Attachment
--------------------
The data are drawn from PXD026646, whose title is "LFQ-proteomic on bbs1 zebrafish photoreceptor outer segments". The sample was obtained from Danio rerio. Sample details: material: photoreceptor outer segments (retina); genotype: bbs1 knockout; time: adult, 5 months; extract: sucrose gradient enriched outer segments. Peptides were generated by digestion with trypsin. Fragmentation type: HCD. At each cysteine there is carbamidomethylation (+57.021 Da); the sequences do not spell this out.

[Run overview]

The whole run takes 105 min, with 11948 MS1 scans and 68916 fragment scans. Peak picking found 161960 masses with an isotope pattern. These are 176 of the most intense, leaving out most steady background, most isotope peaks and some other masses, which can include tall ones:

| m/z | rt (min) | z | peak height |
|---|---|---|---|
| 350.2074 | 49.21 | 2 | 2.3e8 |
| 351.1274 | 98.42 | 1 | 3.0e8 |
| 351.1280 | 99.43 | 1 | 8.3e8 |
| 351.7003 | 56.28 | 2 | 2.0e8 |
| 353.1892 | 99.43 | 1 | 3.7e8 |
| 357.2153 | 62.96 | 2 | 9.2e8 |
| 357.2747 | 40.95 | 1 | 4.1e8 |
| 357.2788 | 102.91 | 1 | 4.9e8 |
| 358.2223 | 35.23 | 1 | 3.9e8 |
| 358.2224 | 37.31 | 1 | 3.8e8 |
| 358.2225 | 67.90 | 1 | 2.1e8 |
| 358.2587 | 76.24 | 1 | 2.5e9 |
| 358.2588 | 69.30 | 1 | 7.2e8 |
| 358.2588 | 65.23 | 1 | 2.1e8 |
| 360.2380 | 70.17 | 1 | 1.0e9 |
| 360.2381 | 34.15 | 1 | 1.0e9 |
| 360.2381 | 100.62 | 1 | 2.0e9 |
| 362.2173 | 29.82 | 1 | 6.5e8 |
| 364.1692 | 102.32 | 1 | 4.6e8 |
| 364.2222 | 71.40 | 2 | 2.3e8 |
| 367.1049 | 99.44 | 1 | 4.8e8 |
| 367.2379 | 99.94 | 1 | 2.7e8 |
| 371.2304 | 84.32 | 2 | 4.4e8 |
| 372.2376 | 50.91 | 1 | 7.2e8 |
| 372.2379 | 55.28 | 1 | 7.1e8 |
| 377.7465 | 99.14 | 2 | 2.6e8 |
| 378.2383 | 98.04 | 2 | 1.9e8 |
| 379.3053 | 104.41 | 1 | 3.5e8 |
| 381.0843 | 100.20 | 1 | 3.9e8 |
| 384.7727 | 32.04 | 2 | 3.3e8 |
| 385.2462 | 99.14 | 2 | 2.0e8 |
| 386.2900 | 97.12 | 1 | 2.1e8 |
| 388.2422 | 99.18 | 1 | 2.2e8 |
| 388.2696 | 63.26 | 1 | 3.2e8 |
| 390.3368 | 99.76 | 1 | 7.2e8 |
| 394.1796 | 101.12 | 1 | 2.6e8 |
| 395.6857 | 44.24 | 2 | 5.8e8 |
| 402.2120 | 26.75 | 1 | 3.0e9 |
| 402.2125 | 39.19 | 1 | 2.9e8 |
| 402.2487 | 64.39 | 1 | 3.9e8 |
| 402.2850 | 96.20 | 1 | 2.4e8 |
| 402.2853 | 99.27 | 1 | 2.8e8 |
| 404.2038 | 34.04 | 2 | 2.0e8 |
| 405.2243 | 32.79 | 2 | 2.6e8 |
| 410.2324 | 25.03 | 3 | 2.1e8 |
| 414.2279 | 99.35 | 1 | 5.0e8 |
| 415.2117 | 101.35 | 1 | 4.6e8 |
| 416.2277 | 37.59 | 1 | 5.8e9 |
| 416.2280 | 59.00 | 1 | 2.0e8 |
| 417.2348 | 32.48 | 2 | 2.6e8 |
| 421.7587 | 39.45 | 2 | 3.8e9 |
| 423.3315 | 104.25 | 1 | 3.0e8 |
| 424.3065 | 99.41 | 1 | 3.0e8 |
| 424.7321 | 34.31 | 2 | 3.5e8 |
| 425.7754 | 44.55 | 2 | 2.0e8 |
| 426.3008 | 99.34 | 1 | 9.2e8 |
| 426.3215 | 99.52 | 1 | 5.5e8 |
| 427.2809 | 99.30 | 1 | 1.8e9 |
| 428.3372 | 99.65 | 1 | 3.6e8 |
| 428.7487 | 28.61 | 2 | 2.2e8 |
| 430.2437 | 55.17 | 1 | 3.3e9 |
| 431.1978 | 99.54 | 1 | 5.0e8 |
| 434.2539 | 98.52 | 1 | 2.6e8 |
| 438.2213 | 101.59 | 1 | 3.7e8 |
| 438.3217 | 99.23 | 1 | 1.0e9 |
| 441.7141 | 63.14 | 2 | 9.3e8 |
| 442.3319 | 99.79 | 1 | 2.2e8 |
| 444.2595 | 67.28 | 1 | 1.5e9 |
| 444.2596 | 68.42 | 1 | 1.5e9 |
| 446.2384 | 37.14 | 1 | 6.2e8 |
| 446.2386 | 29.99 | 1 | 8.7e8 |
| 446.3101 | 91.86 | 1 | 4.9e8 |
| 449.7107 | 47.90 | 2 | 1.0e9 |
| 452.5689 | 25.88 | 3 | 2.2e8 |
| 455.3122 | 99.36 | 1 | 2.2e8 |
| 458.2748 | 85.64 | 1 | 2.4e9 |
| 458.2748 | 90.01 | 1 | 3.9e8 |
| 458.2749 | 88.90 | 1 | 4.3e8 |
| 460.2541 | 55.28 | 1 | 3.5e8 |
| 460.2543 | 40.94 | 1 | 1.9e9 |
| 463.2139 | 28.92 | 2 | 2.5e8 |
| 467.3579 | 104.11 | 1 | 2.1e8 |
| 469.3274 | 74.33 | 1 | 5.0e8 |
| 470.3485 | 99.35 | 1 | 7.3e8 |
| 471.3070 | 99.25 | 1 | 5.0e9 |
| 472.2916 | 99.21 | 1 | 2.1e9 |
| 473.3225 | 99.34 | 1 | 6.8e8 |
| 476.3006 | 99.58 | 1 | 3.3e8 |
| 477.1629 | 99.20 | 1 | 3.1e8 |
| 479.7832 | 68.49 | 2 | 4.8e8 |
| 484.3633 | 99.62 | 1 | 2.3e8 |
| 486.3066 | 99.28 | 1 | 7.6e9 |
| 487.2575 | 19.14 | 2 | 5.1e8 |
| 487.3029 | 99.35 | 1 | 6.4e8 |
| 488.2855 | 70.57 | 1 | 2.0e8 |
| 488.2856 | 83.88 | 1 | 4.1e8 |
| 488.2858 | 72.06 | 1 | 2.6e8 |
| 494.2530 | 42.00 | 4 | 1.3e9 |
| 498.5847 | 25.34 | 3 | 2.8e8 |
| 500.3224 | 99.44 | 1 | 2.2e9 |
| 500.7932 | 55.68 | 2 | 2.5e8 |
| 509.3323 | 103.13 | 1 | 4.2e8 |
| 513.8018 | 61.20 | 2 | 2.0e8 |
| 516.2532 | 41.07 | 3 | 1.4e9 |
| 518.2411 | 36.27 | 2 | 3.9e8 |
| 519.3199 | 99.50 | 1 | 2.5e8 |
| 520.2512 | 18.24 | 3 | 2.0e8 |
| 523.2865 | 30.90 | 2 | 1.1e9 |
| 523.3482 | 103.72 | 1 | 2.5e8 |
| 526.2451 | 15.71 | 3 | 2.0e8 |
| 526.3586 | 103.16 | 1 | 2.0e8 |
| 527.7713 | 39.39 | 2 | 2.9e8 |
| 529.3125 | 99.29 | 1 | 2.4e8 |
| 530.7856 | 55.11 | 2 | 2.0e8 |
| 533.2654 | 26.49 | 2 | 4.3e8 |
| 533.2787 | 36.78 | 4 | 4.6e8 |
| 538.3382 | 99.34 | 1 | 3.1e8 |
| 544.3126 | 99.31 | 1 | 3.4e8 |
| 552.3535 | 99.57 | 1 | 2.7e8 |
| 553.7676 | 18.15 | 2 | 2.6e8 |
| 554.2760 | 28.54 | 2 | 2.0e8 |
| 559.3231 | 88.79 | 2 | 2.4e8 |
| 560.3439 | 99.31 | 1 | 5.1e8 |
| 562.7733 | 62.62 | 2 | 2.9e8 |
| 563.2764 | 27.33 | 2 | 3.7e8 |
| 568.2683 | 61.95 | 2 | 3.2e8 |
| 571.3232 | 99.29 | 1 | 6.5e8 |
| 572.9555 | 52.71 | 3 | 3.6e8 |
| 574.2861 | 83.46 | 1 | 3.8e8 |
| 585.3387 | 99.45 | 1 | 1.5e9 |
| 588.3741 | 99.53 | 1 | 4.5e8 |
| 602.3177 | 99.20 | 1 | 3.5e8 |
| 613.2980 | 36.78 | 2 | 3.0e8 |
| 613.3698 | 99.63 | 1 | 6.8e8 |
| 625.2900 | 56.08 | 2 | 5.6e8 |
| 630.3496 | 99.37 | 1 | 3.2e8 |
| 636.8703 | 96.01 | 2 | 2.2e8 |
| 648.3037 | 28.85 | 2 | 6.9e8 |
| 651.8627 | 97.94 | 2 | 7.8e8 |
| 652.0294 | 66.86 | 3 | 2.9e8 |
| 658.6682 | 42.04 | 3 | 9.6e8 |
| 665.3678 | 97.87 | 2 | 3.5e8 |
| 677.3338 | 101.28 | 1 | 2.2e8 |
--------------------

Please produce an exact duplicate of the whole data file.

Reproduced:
The data are drawn from PXD026646, whose title is "LFQ-proteomic on bbs1 zebrafish photoreceptor outer segments". The sample was obtained from Danio rerio. Sample details: material: photoreceptor outer segments (retina); genotype: bbs1 knockout; time: adult, 5 months; extract: sucrose gradient enriched outer segments. Peptides were generated by digestion with trypsin. Fragmentation type: HCD. At each cysteine there is carbamidomethylation (+57.021 Da); the sequences do not spell this out.

[Run overview]

The whole run takes 105 min, with 11948 MS1 scans and 68916 fragment scans. Peak picking found 161960 masses with an isotope pattern. These are 176 of the most intense, leaving out most steady background, most isotope peaks and some other masses, which can include tall ones:

| m/z | rt (min) | z | peak height |
|---|---|---|---|
| 350.2074 | 49.21 | 2 | 2.3e8 |
| 351.1274 | 98.42 | 1 | 3.0e8 |
| 351.1280 | 99.43 | 1 | 8.3e8 |
| 351.7003 | 56.28 | 2 | 2.0e8 |
| 353.1892 | 99.43 | 1 | 3.7e8 |
| 357.2153 | 62.96 | 2 | 9.2e8 |
| 357.2747 | 40.95 | 1 | 4.1e8 |
| 357.2788 | 102.91 | 1 | 4.9e8 |
| 358.2223 | 35.23 | 1 | 3.9e8 |
| 358.2224 | 37.31 | 1 | 3.8e8 |
| 358.2225 | 67.90 | 1 | 2.1e8 |
| 358.2587 | 76.24 | 1 | 2.5e9 |
| 358.2588 | 69.30 | 1 | 7.2e8 |
| 358.2588 | 65.23 | 1 | 2.1e8 |
| 360.2380 | 70.17 | 1 | 1.0e9 |
| 360.2381 | 34.15 | 1 | 1.0e9 |
| 360.2381 | 100.62 | 1 | 2.0e9 |
| 362.2173 | 29.82 | 1 | 6.5e8 |
| 364.1692 | 102.32 | 1 | 4.6e8 |
| 364.2222 | 71.40 | 2 | 2.3e8 |
| 367.1049 | 99.44 | 1 | 4.8e8 |
| 367.2379 | 99.94 | 1 | 2.7e8 |
| 371.2304 | 84.32 | 2 | 4.4e8 |
| 372.2376 | 50.91 | 1 | 7.2e8 |
| 372.2379 | 55.28 | 1 | 7.1e8 |
| 377.7465 | 99.14 | 2 | 2.6e8 |
| 378.2383 | 98.04 | 2 | 1.9e8 |
| 379.3053 | 104.41 | 1 | 3.5e8 |
| 381.0843 | 100.20 | 1 | 3.9e8 |
| 384.7727 | 32.04 | 2 | 3.3e8 |
| 385.2462 | 99.14 | 2 | 2.0e8 |
| 386.2900 | 97.12 | 1 | 2.1e8 |
| 388.2422 | 99.18 | 1 | 2.2e8 |
| 388.2696 | 63.26 | 1 | 3.2e8 |
| 390.3368 | 99.76 | 1 | 7.2e8 |
| 394.1796 | 101.12 | 1 | 2.6e8 |
| 395.6857 | 44.24 | 2 | 5.8e8 |
| 402.2120 | 26.75 | 1 | 3.0e9 |
| 402.2125 | 39.19 | 1 | 2.9e8 |
| 402.2487 | 64.39 | 1 | 3.9e8 |
| 402.2850 | 96.20 | 1 | 2.4e8 |
| 402.2853 | 99.27 | 1 | 2.8e8 |
| 404.2038 | 34.04 | 2 | 2.0e8 |
| 405.2243 | 32.79 | 2 | 2.6e8 |
| 410.2324 | 25.03 | 3 | 2.1e8 |
| 414.2279 | 99.35 | 1 | 5.0e8 |
| 415.2117 | 101.35 | 1 | 4.6e8 |
| 416.2277 | 37.59 | 1 | 5.8e9 |
| 416.2280 | 59.00 | 1 | 2.0e8 |
| 417.2348 | 32.48 | 2 | 2.6e8 |
| 421.7587 | 39.45 | 2 | 3.8e9 |
| 423.3315 | 104.25 | 1 | 3.0e8 |
| 424.3065 | 99.41 | 1 | 3.0e8 |
| 424.7321 | 34.31 | 2 | 3.5e8 |
| 425.7754 | 44.55 | 2 | 2.0e8 |
| 426.3008 | 99.34 | 1 | 9.2e8 |
| 426.3215 | 99.52 | 1 | 5.5e8 |
| 427.2809 | 99.30 | 1 | 1.8e9 |
| 428.3372 | 99.65 | 1 | 3.6e8 |
| 428.7487 | 28.61 | 2 | 2.2e8 |
| 430.2437 | 55.17 | 1 | 3.3e9 |
| 431.1978 | 99.54 | 1 | 5.0e8 |
| 434.2539 | 98.52 | 1 | 2.6e8 |
| 438.2213 | 101.59 | 1 | 3.7e8 |
| 438.3217 | 99.23 | 1 | 1.0e9 |
| 441.7141 | 63.14 | 2 | 9.3e8 |
| 442.3319 | 99.79 | 1 | 2.2e8 |
| 444.2595 | 67.28 | 1 | 1.5e9 |
| 444.2596 | 68.42 | 1 | 1.5e9 |
| 446.2384 | 37.14 | 1 | 6.2e8 |
| 446.2386 | 29.99 | 1 | 8.7e8 |
| 446.3101 | 91.86 | 1 | 4.9e8 |
| 449.7107 | 47.90 | 2 | 1.0e9 |
| 452.5689 | 25.88 | 3 | 2.2e8 |
| 455.3122 | 99.36 | 1 | 2.2e8 |
| 458.2748 | 85.64 | 1 | 2.4e9 |
| 458.2748 | 90.01 | 1 | 3.9e8 |
| 458.2749 | 88.90 | 1 | 4.3e8 |
| 460.2541 | 55.28 | 1 | 3.5e8 |
| 460.2543 | 40.94 | 1 | 1.9e9 |
| 463.2139 | 28.92 | 2 | 2.5e8 |
| 467.3579 | 104.11 | 1 | 2.1e8 |
| 469.3274 | 74.33 | 1 | 5.0e8 |
| 470.3485 | 99.35 | 1 | 7.3e8 |
| 471.3070 | 99.25 | 1 | 5.0e9 |
| 472.2916 | 99.21 | 1 | 2.1e9 |
| 473.3225 | 99.34 | 1 | 6.8e8 |
| 476.3006 | 99.58 | 1 | 3.3e8 |
| 477.1629 | 99.20 | 1 | 3.1e8 |
| 479.7832 | 68.49 | 2 | 4.8e8 |
| 484.3633 | 99.62 | 1 | 2.3e8 |
| 486.3066 | 99.28 | 1 | 7.6e9 |
| 487.2575 | 19.14 | 2 | 5.1e8 |
| 487.3029 | 99.35 | 1 | 6.4e8 |
| 488.2855 | 70.57 | 1 | 2.0e8 |
| 488.2856 | 83.88 | 1 | 4.1e8 |
| 488.2858 | 72.06 | 1 | 2.6e8 |
| 494.2530 | 42.00 | 4 | 1.3e9 |
| 498.5847 | 25.34 | 3 | 2.8e8 |
| 500.3224 | 99.44 | 1 | 2.2e9 |
| 500.7932 | 55.68 | 2 | 2.5e8 |
| 509.3323 | 103.13 | 1 | 4.2e8 |
| 513.8018 | 61.20 | 2 | 2.0e8 |
| 516.2532 | 41.07 | 3 | 1.4e9 |
| 518.2411 | 36.27 | 2 | 3.9e8 |
| 519.3199 | 99.50 | 1 | 2.5e8 |
| 520.2512 | 18.24 | 3 | 2.0e8 |
| 523.2865 | 30.90 | 2 | 1.1e9 |
| 523.3482 | 103.72 | 1 | 2.5e8 |
| 526.2451 | 15.71 | 3 | 2.0e8 |
| 526.3586 | 103.16 | 1 | 2.0e8 |
| 527.7713 | 39.39 | 2 | 2.9e8 |
| 529.3125 | 99.29 | 1 | 2.4e8 |
| 530.7856 | 55.11 | 2 | 2.0e8 |
| 533.2654 | 26.49 | 2 | 4.3e8 |
| 533.2787 | 36.78 | 4 | 4.6e8 |
| 538.3382 | 99.34 | 1 | 3.1e8 |
| 544.3126 | 99.31 | 1 | 3.4e8 |
| 552.3535 | 99.57 | 1 | 2.7e8 |
| 553.7676 | 18.15 | 2 | 2.6e8 |
| 554.2760 | 28.54 | 2 | 2.0e8 |
| 559.3231 | 88.79 | 2 | 2.4e8 |
| 560.3439 | 99.31 | 1 | 5.1e8 |
| 562.7733 | 62.62 | 2 | 2.9e8 |
| 563.2764 | 27.33 | 2 | 3.7e8 |
| 568.2683 | 61.95 | 2 | 3.2e8 |
| 571.3232 | 99.29 | 1 | 6.5e8 |
| 572.9555 | 52.71 | 3 | 3.6e8 |
| 574.2861 | 83.46 | 1 | 3.8e8 |
| 585.3387 | 99.45 | 1 | 1.5e9 |
| 588.3741 | 99.53 | 1 | 4.5e8 |
| 602.3177 | 99.20 | 1 | 3.5e8 |
| 613.2980 | 36.78 | 2 | 3.0e8 |
| 613.3698 | 99.63 | 1 | 6.8e8 |
| 625.2900 | 56.08 | 2 | 5.6e8 |
| 630.3496 | 99.37 | 1 | 3.2e8 |
| 636.8703 | 96.01 | 2 | 2.2e8 |
| 648.3037 | 28.85 | 2 | 6.9e8 |
| 651.8627 | 97.94 | 2 | 7.8e8 |
| 652.0294 | 66.86 | 3 | 2.9e8 |
| 658.6682 | 42.04 | 3 | 9.6e8 |
| 665.3678 | 97.87 | 2 | 3.5e8 |
| 677.3338 | 101.28 | 1 | 2.2e8 |